The Commission has reported and responded to the incidence of gang-related hate
violence since the 1990’s. In 2007 the Commission began a coordinated effort to
develop new models to reduce interethnic tensions, address root causes of community
violence, and support gang violence reduction in general.
The RGVPI utilizes a multi-strategy public health approach that includes:
1. Civic organizing for collaborative engagement of community organizations, residents, government,
and other local stakeholders;
2. Intergroup community-building across ethnic/cultural lines;
3. Liaison with community-based gang intervention practitioners; and,
4. Youth/young adult development, mentoring and employment.
The RGVPI team has helped launch two place-based projects which
have produced significant and sustainable outcomes: Pasadena-Altadena Vision 20/20
(with Pasadena City Councilmember Jacquie Robinson and the Flintridge Center), and
Harbor Gateway GRACE/Gang Reduction and Community Engagement (with Toberman Neighborhood
Center and Boys & Girls Club of South Bay). Team members provide technical assistance
and strategic support for local initiatives in Pacoima, Monrovia-Duarte, Santa Clarita
and South Los Angeles. The team also provides planning, training, and technical
support to the County Chief Executive Office’s Regional Gang Violence Reduction
Initiative, the Community and Senior Services Department’s countywide Youth/Young
Adult Re-entry planning, and the Probation Department’s Adult Re-entry efforts for
the AB 109 State Parole Realignment.
Gang Reduction and Community Engagement Project (GRACE Project)—The intent of the
GRACE Project is to improve human relations and reduce gang violence in the 204th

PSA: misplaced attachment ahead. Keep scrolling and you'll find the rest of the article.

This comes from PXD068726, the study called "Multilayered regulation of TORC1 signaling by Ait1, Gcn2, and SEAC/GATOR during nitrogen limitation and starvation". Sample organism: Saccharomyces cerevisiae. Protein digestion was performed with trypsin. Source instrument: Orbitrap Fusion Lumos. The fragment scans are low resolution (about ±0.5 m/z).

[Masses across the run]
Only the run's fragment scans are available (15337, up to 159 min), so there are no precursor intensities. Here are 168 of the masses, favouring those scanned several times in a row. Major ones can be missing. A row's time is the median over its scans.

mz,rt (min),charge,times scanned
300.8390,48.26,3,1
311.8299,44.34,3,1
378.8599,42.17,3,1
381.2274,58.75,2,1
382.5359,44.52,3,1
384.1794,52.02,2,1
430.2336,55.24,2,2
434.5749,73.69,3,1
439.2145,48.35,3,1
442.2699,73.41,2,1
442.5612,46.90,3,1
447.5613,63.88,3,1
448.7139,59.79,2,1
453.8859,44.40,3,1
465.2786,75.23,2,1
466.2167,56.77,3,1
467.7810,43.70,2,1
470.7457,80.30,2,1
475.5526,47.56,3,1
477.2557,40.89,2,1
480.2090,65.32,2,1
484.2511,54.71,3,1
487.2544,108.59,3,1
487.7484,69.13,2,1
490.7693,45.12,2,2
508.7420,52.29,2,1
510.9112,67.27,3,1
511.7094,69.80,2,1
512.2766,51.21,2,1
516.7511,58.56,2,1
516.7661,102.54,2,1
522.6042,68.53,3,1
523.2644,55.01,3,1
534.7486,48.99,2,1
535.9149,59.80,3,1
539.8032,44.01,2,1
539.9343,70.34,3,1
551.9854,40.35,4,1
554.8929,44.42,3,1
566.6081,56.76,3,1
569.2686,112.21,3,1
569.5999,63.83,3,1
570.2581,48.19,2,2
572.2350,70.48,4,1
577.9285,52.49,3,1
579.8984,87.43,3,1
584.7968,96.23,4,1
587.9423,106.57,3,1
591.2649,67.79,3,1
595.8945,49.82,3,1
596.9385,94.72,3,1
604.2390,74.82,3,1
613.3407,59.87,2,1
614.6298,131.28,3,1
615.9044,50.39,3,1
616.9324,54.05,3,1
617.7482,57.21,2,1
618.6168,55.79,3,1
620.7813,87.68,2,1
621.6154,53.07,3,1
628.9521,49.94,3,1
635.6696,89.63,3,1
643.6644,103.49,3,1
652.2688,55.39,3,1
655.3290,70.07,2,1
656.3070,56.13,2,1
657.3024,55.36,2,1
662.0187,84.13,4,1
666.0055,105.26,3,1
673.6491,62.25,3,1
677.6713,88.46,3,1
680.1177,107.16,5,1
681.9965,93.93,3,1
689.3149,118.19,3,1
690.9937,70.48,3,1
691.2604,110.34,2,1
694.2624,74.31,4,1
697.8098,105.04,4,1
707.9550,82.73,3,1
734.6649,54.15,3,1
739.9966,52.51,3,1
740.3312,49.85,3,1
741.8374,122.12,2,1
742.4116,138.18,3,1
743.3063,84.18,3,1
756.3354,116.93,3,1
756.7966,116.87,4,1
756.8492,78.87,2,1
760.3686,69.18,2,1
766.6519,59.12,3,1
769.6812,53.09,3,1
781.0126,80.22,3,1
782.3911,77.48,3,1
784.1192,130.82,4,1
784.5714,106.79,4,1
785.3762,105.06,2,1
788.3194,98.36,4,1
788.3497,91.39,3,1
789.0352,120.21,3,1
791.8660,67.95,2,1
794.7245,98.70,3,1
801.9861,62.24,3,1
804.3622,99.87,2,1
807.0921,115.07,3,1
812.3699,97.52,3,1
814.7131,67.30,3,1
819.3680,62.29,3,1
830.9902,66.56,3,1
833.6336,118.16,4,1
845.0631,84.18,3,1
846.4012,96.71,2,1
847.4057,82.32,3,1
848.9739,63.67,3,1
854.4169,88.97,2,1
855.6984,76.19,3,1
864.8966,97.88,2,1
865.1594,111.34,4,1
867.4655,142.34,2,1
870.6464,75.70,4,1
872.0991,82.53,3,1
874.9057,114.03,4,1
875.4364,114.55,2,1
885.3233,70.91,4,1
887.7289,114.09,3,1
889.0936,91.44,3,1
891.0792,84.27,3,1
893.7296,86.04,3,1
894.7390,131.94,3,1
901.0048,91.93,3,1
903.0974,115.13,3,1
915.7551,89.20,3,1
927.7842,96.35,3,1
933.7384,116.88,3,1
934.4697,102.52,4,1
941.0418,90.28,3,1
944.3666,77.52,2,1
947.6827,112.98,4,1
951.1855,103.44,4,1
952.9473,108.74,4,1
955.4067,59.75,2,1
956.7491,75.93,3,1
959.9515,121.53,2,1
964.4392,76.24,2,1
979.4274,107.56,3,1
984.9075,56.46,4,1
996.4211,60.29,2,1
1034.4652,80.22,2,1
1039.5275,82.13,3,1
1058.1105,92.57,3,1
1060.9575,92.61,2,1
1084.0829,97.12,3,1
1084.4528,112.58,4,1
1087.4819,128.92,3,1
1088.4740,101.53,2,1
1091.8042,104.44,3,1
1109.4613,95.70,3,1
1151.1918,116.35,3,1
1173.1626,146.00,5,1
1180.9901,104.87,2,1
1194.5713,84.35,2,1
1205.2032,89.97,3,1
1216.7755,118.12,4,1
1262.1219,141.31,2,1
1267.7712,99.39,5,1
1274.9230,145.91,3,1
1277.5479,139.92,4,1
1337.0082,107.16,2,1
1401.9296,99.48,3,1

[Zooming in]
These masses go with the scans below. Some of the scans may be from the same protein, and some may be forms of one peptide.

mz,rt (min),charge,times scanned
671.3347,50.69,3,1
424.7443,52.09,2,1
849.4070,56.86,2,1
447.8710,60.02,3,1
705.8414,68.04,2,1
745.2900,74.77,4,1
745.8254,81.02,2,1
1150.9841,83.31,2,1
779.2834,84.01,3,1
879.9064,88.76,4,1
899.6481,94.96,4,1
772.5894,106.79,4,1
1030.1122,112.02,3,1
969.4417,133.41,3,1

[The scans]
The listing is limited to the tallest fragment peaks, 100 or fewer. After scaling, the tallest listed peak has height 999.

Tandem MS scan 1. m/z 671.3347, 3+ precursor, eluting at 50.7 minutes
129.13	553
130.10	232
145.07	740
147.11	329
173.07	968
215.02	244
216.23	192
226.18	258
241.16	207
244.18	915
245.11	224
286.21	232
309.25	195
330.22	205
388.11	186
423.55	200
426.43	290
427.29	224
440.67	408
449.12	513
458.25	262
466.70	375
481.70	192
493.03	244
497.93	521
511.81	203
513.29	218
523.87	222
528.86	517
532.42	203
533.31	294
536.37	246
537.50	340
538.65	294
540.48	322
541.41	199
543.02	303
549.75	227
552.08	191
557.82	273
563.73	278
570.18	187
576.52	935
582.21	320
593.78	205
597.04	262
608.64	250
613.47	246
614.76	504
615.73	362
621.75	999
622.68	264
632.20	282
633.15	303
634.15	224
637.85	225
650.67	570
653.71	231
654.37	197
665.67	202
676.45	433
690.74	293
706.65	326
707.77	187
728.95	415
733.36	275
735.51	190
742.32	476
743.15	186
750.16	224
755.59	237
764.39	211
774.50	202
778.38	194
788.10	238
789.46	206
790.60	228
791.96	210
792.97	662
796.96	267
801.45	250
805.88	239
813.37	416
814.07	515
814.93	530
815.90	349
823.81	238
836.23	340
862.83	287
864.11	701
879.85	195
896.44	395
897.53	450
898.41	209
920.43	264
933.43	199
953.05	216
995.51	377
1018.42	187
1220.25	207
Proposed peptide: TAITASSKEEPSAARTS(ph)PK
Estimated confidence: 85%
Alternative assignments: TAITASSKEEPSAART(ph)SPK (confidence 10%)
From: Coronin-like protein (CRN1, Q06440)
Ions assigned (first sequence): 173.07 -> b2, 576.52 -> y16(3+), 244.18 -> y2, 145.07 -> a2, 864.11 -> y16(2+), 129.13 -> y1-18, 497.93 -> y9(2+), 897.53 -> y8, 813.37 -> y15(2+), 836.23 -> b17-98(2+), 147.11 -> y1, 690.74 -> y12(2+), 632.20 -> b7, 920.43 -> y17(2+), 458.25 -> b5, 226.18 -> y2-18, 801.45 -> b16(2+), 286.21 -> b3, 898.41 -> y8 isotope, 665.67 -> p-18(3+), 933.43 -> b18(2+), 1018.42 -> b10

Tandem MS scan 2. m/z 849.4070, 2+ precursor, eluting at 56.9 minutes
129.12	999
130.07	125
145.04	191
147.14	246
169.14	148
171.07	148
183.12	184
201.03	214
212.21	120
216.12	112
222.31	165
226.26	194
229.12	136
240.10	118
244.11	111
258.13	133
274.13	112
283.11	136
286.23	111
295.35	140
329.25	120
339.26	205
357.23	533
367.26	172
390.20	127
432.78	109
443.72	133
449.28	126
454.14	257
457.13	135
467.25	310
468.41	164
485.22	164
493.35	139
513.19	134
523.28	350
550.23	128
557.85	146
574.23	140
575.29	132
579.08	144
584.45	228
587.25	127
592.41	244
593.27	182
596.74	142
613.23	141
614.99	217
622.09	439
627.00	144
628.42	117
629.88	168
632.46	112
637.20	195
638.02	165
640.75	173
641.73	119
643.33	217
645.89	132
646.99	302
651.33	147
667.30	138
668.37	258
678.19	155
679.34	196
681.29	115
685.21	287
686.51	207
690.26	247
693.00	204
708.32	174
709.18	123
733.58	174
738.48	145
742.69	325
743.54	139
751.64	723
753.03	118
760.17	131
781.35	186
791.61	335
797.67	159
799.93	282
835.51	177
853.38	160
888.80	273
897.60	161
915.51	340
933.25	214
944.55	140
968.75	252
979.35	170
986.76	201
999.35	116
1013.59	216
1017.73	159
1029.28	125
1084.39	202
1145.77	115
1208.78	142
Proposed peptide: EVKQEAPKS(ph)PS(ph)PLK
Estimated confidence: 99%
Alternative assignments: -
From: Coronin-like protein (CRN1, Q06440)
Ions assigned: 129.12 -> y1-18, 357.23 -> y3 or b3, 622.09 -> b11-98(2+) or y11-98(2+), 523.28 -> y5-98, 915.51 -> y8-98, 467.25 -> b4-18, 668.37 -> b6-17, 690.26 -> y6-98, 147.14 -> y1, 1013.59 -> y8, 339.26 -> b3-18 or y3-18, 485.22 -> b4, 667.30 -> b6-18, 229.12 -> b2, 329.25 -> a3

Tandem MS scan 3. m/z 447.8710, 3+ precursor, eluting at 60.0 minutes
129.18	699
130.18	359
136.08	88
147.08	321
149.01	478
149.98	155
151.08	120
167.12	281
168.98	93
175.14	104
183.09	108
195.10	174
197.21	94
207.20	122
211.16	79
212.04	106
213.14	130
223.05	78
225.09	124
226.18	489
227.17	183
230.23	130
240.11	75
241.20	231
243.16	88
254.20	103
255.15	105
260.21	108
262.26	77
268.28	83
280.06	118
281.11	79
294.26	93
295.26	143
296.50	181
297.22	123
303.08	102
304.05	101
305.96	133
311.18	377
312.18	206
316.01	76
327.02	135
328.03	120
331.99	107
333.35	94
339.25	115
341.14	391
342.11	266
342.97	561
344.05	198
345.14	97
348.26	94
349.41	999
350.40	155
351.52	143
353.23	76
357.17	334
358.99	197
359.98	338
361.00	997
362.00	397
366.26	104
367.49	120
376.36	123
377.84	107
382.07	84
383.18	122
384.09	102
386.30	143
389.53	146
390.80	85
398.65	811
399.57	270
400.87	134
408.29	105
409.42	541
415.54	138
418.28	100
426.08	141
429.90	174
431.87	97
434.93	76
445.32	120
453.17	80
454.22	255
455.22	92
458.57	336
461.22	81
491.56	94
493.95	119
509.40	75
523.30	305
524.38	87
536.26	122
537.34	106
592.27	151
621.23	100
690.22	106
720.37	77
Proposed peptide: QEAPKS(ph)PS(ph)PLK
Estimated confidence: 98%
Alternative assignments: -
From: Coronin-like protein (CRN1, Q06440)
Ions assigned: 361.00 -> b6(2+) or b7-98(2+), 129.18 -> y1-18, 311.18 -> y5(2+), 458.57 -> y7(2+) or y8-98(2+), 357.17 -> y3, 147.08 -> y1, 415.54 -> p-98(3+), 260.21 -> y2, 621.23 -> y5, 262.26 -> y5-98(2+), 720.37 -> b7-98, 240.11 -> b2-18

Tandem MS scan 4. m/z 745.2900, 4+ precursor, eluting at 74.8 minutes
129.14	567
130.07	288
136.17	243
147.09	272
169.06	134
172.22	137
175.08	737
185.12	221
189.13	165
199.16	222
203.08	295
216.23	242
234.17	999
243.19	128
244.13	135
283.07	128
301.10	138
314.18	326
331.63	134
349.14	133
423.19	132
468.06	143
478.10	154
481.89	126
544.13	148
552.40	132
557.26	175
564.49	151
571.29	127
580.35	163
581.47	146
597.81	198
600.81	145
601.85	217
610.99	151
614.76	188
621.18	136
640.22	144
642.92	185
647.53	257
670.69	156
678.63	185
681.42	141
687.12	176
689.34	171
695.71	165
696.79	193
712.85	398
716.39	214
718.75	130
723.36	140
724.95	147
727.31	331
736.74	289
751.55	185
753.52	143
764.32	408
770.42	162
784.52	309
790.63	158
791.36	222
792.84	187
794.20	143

Street neighborhood of Los Angeles’ Harbor Gateway community and the Tortilla Flats
community of unincorporated Carson. GRACE staff members also work directly with
community residents to support their efforts to improve their neighborhoods and
quality of life. Gang interventionists and a community organizer are on daily “Safe
Passages” patrol to make sure students of all ages can travel safely between school
bus stops and their homes. The interventionists also engage known gang members to
keep the peace on the streets and often respond to acts of violence, thus preventing
retaliation and other hate action. The GRACE Project is a partnership between the
Los Angeles County Human Relations Commission, Toberman Neighborhood Center, and
the Boys and Girls Club of the South Bay.
Community Re-Entry from Incarceration—In 1999 the Commission first began addressing
what has commonly become known as “the Cradle to Prison Pipeline” in the county
with its work on the SB 1095 initiative. L.A. County was one of five counties in
the state to pilot coordinated systems of support for youth transitioning from probation
camps back into their communities. Commission staff members have added their expertise
to Community and Senior Services’ WIA Branch to develop strategies, conduct research,
and produce reentry stakeholder summits throughout the County resulting in the U.S.
Department of Labor funded Youth & Young Adult Re-Entry Blueprint. The Commission
continues its reentry efforts to support the development of a permanent government/
community partnership and a countywide infrastructure to deliver a coordinated,
collaborative and leveraged system of support to youth and young adults coming home
from incarceration to their families, schools and communities.